The test was conducted at 75 km/h (47 mph).
The first-generation Nissan Leaf was replaced in 2017 by an overhauled model that brought improvements on all fronts, but DEKRA wanted to find out how the original would fare in a crash test. The German Motor Vehicle Inspection Association did more than just replicate the crash tests set up by Euro NCAP years ago as they crashed Nissan’s electric hatchback at considerably higher speeds, hence the brutal footage of the impact and the rather scary aftermath.
The main idea behind the crash test was to simulate the impact with a tree at speeds greater than the ones used in the regular crash tests and see how emergency rescue methods to save those inside trapped cars could be improved. DEKRA teamed up with researchers from the University Medical Center Göttingen in an attempt to determine whether EVs are just as safe as traditional cars powered by combustion engines.
While Euro NCAP side-crashed the zero-emissions hatch at 50 km/h (31 mph) back in 2012, DEKRA smashed the Leaf into a pole at 75 km/h (47 mph). It’s important to point out that the test organised by the European New Car Assessment Programme involved using a movable deformable barrier ramming into a car that was stationary whereas in this new test the EV is the one that moves and collides with a pole.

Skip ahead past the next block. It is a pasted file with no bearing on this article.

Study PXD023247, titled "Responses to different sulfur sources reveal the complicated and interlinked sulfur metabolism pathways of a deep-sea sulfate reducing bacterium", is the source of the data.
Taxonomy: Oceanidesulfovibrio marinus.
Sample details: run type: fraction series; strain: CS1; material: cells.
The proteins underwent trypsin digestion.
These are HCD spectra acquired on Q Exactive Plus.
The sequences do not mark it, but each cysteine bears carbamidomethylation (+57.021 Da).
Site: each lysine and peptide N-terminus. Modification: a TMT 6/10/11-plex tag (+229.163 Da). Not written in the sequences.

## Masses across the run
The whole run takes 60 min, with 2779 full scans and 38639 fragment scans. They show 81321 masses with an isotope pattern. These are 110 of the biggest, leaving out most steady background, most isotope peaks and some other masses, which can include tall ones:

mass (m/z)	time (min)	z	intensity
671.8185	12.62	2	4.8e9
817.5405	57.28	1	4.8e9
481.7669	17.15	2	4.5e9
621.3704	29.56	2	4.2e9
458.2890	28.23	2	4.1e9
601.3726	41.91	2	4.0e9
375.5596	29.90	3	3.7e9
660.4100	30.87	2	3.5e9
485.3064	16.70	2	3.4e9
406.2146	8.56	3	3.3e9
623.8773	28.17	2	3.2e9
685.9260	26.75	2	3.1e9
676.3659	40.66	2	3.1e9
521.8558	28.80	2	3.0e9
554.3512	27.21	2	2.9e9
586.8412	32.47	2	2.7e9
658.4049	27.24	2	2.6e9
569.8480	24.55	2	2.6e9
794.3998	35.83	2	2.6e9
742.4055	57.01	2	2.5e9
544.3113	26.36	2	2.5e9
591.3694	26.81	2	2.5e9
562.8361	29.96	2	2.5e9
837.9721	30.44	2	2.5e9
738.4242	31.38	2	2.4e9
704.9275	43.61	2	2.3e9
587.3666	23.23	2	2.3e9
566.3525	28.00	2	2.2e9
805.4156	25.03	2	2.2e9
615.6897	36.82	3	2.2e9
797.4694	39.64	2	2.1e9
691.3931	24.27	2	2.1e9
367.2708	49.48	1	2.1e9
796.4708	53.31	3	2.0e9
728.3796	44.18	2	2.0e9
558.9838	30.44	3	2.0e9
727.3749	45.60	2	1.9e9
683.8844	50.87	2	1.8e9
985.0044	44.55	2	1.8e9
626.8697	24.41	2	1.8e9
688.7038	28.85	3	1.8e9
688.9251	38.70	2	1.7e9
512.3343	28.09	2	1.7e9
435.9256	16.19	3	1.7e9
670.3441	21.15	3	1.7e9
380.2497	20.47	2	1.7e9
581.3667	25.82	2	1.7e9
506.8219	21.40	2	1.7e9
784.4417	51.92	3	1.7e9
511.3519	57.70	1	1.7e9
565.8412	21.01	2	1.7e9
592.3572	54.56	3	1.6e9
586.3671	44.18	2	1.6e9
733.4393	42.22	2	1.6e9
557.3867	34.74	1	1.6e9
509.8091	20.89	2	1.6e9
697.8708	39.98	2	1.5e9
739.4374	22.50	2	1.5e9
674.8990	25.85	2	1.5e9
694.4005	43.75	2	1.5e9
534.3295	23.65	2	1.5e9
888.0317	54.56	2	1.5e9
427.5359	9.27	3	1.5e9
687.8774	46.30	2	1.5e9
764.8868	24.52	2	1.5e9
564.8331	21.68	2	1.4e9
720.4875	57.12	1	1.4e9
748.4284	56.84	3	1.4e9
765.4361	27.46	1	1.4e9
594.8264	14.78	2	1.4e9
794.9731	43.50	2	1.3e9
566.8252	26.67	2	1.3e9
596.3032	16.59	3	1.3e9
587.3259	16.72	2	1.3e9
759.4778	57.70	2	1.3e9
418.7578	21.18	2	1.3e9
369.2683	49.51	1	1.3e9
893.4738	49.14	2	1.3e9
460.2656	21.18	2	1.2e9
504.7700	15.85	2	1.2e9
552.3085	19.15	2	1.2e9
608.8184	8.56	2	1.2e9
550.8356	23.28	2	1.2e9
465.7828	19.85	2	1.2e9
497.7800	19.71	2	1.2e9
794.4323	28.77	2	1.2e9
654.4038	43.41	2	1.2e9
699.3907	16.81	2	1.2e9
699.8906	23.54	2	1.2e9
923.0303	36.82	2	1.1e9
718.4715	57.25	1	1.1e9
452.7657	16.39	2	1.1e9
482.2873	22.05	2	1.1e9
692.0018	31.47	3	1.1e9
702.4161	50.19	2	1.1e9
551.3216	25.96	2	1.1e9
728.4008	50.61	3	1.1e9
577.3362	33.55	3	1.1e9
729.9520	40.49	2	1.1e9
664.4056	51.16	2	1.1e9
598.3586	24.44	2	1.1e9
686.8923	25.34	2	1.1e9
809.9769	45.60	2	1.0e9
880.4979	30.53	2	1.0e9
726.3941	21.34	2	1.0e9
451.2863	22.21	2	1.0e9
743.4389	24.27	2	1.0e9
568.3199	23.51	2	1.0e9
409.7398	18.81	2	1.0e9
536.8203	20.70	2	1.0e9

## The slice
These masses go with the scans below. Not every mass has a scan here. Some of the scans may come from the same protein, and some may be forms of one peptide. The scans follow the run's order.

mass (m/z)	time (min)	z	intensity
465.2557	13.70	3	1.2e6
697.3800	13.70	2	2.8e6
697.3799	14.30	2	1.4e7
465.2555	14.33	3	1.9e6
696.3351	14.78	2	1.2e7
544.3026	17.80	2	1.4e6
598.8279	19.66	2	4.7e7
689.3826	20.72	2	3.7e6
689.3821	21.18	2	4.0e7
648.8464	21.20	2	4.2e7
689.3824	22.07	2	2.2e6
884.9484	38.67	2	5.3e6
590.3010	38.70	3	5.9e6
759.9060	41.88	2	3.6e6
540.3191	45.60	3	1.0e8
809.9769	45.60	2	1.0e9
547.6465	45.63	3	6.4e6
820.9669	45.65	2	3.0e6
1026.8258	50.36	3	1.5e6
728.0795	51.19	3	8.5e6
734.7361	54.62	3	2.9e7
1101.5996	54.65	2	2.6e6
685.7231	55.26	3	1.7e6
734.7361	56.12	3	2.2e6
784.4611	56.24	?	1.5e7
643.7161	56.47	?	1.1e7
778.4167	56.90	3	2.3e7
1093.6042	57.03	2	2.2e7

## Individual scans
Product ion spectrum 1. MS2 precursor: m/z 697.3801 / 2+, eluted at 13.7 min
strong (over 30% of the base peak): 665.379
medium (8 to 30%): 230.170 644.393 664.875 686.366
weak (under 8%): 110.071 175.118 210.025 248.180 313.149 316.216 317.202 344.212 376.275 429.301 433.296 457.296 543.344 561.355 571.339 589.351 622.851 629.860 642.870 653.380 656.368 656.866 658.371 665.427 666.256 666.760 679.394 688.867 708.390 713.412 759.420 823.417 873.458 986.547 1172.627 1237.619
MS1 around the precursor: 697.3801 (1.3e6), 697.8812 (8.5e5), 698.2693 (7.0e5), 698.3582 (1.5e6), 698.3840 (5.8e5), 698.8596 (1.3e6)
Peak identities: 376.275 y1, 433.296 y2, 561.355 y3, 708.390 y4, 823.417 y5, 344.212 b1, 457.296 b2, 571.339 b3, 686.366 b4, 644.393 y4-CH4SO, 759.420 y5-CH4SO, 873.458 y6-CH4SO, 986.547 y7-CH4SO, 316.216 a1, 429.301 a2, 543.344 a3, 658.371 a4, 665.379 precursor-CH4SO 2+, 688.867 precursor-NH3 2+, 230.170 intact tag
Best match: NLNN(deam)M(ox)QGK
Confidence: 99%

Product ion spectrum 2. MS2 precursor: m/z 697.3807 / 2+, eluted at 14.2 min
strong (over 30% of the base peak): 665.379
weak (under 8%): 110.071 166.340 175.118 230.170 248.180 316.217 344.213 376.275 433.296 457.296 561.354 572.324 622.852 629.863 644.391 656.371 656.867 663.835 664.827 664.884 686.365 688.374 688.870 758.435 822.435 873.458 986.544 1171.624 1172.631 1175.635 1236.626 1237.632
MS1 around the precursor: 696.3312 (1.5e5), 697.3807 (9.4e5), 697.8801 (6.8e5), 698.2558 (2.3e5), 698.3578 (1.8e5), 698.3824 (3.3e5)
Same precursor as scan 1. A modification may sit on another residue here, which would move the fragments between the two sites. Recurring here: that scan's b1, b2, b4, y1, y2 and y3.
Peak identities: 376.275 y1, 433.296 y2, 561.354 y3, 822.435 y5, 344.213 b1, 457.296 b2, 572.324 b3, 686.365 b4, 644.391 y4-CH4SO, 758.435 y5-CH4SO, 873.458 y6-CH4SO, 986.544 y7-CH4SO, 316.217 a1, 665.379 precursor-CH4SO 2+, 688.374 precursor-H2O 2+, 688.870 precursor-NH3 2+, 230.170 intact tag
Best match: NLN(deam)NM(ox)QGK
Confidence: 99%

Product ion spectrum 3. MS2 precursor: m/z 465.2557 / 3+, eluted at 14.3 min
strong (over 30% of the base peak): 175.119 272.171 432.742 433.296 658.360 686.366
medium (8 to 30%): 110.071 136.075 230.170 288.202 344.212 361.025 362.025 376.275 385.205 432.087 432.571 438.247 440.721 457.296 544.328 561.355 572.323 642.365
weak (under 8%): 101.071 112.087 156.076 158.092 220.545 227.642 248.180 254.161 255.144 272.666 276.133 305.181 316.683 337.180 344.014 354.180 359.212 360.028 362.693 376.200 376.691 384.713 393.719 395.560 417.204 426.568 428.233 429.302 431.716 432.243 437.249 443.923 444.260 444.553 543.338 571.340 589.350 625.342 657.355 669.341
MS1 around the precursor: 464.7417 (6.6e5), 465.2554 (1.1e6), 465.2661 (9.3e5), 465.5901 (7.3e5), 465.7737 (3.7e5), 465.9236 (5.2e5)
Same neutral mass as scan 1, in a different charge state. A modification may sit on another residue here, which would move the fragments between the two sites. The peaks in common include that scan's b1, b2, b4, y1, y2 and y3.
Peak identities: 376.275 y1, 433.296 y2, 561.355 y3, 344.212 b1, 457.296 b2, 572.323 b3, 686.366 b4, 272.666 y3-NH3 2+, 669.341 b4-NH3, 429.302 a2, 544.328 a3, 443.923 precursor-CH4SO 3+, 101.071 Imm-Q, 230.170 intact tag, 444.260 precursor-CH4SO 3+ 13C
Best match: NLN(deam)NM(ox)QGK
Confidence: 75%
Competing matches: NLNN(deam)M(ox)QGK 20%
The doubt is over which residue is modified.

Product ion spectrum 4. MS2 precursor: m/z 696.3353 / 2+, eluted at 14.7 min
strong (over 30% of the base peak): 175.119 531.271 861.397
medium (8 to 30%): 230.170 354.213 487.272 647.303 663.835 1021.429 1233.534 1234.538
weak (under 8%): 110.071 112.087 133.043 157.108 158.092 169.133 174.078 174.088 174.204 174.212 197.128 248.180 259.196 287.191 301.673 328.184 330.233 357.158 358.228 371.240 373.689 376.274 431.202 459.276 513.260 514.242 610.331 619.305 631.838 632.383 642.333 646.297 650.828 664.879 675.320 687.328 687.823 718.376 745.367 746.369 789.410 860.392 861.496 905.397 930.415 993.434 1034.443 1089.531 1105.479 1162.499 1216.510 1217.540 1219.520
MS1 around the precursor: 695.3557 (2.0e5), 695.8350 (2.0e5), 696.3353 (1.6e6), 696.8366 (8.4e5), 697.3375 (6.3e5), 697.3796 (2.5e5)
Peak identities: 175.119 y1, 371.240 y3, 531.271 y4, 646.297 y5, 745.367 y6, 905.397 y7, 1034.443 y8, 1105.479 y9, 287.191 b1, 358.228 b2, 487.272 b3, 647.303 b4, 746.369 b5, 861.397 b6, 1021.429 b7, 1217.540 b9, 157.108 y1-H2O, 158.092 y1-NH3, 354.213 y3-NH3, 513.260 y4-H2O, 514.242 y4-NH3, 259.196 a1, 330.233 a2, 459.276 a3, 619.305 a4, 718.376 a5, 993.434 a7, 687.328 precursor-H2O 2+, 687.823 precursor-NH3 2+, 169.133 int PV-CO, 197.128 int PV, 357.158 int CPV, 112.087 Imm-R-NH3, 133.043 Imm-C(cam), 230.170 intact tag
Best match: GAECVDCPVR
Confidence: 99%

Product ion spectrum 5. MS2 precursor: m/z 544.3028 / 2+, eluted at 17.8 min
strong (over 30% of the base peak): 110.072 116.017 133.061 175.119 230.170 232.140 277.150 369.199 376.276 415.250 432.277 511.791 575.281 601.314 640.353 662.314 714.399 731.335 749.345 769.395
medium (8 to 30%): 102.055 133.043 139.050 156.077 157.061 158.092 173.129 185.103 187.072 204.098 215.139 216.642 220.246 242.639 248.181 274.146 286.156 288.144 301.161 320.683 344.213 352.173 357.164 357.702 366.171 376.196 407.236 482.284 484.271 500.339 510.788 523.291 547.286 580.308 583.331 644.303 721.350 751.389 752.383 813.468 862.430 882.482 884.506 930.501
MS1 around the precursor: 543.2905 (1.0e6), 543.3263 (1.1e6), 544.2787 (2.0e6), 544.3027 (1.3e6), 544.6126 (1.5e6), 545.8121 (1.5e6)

The outcome is far scarier in DEKRA’s test as the wheel-less Leaf almost folds and we can see one of the headlights flying off. While the footage is undoubtedly brutal, experts say the Leaf is just about as safe as a regular car, but the chances of anyone surviving in the EV or a comparable ICE car in those conditions would be slim. Let’s keep in mind the original Leaf got a five-star rating when it was tested seven years ago, earning an 89% score for adult occupant protection and 83% for child occupant.
In other words, while the footage is indeed quite shocking, it would be the same story with a similar car powered by a conventional engine. Here’s what the experts had to say: “The big manufacturers of series electric vehicles have managed to achieve at least the same level of safety that we know from combustion vehicles.”
DEKRA also crashed another original Nissan Leaf, this time a front collision at 84 km/h (52 mph) compared to the front impact of the Euro NCAP test that took place at 64 km/h (40 mph). There was a third Leaf tested at the DEKRA Crash Test Centre in Neumünster where a Renault Zoe was also evaluated. Thankfully, a fire breakout from the battery pack was not reported.
Attached below is footage from 2012 with the Euro NCAP test of the first-gen Leaf. The current-generation model, tested last year, is also a five-star car by offering 93% adult occupant and 86% child occupant protection.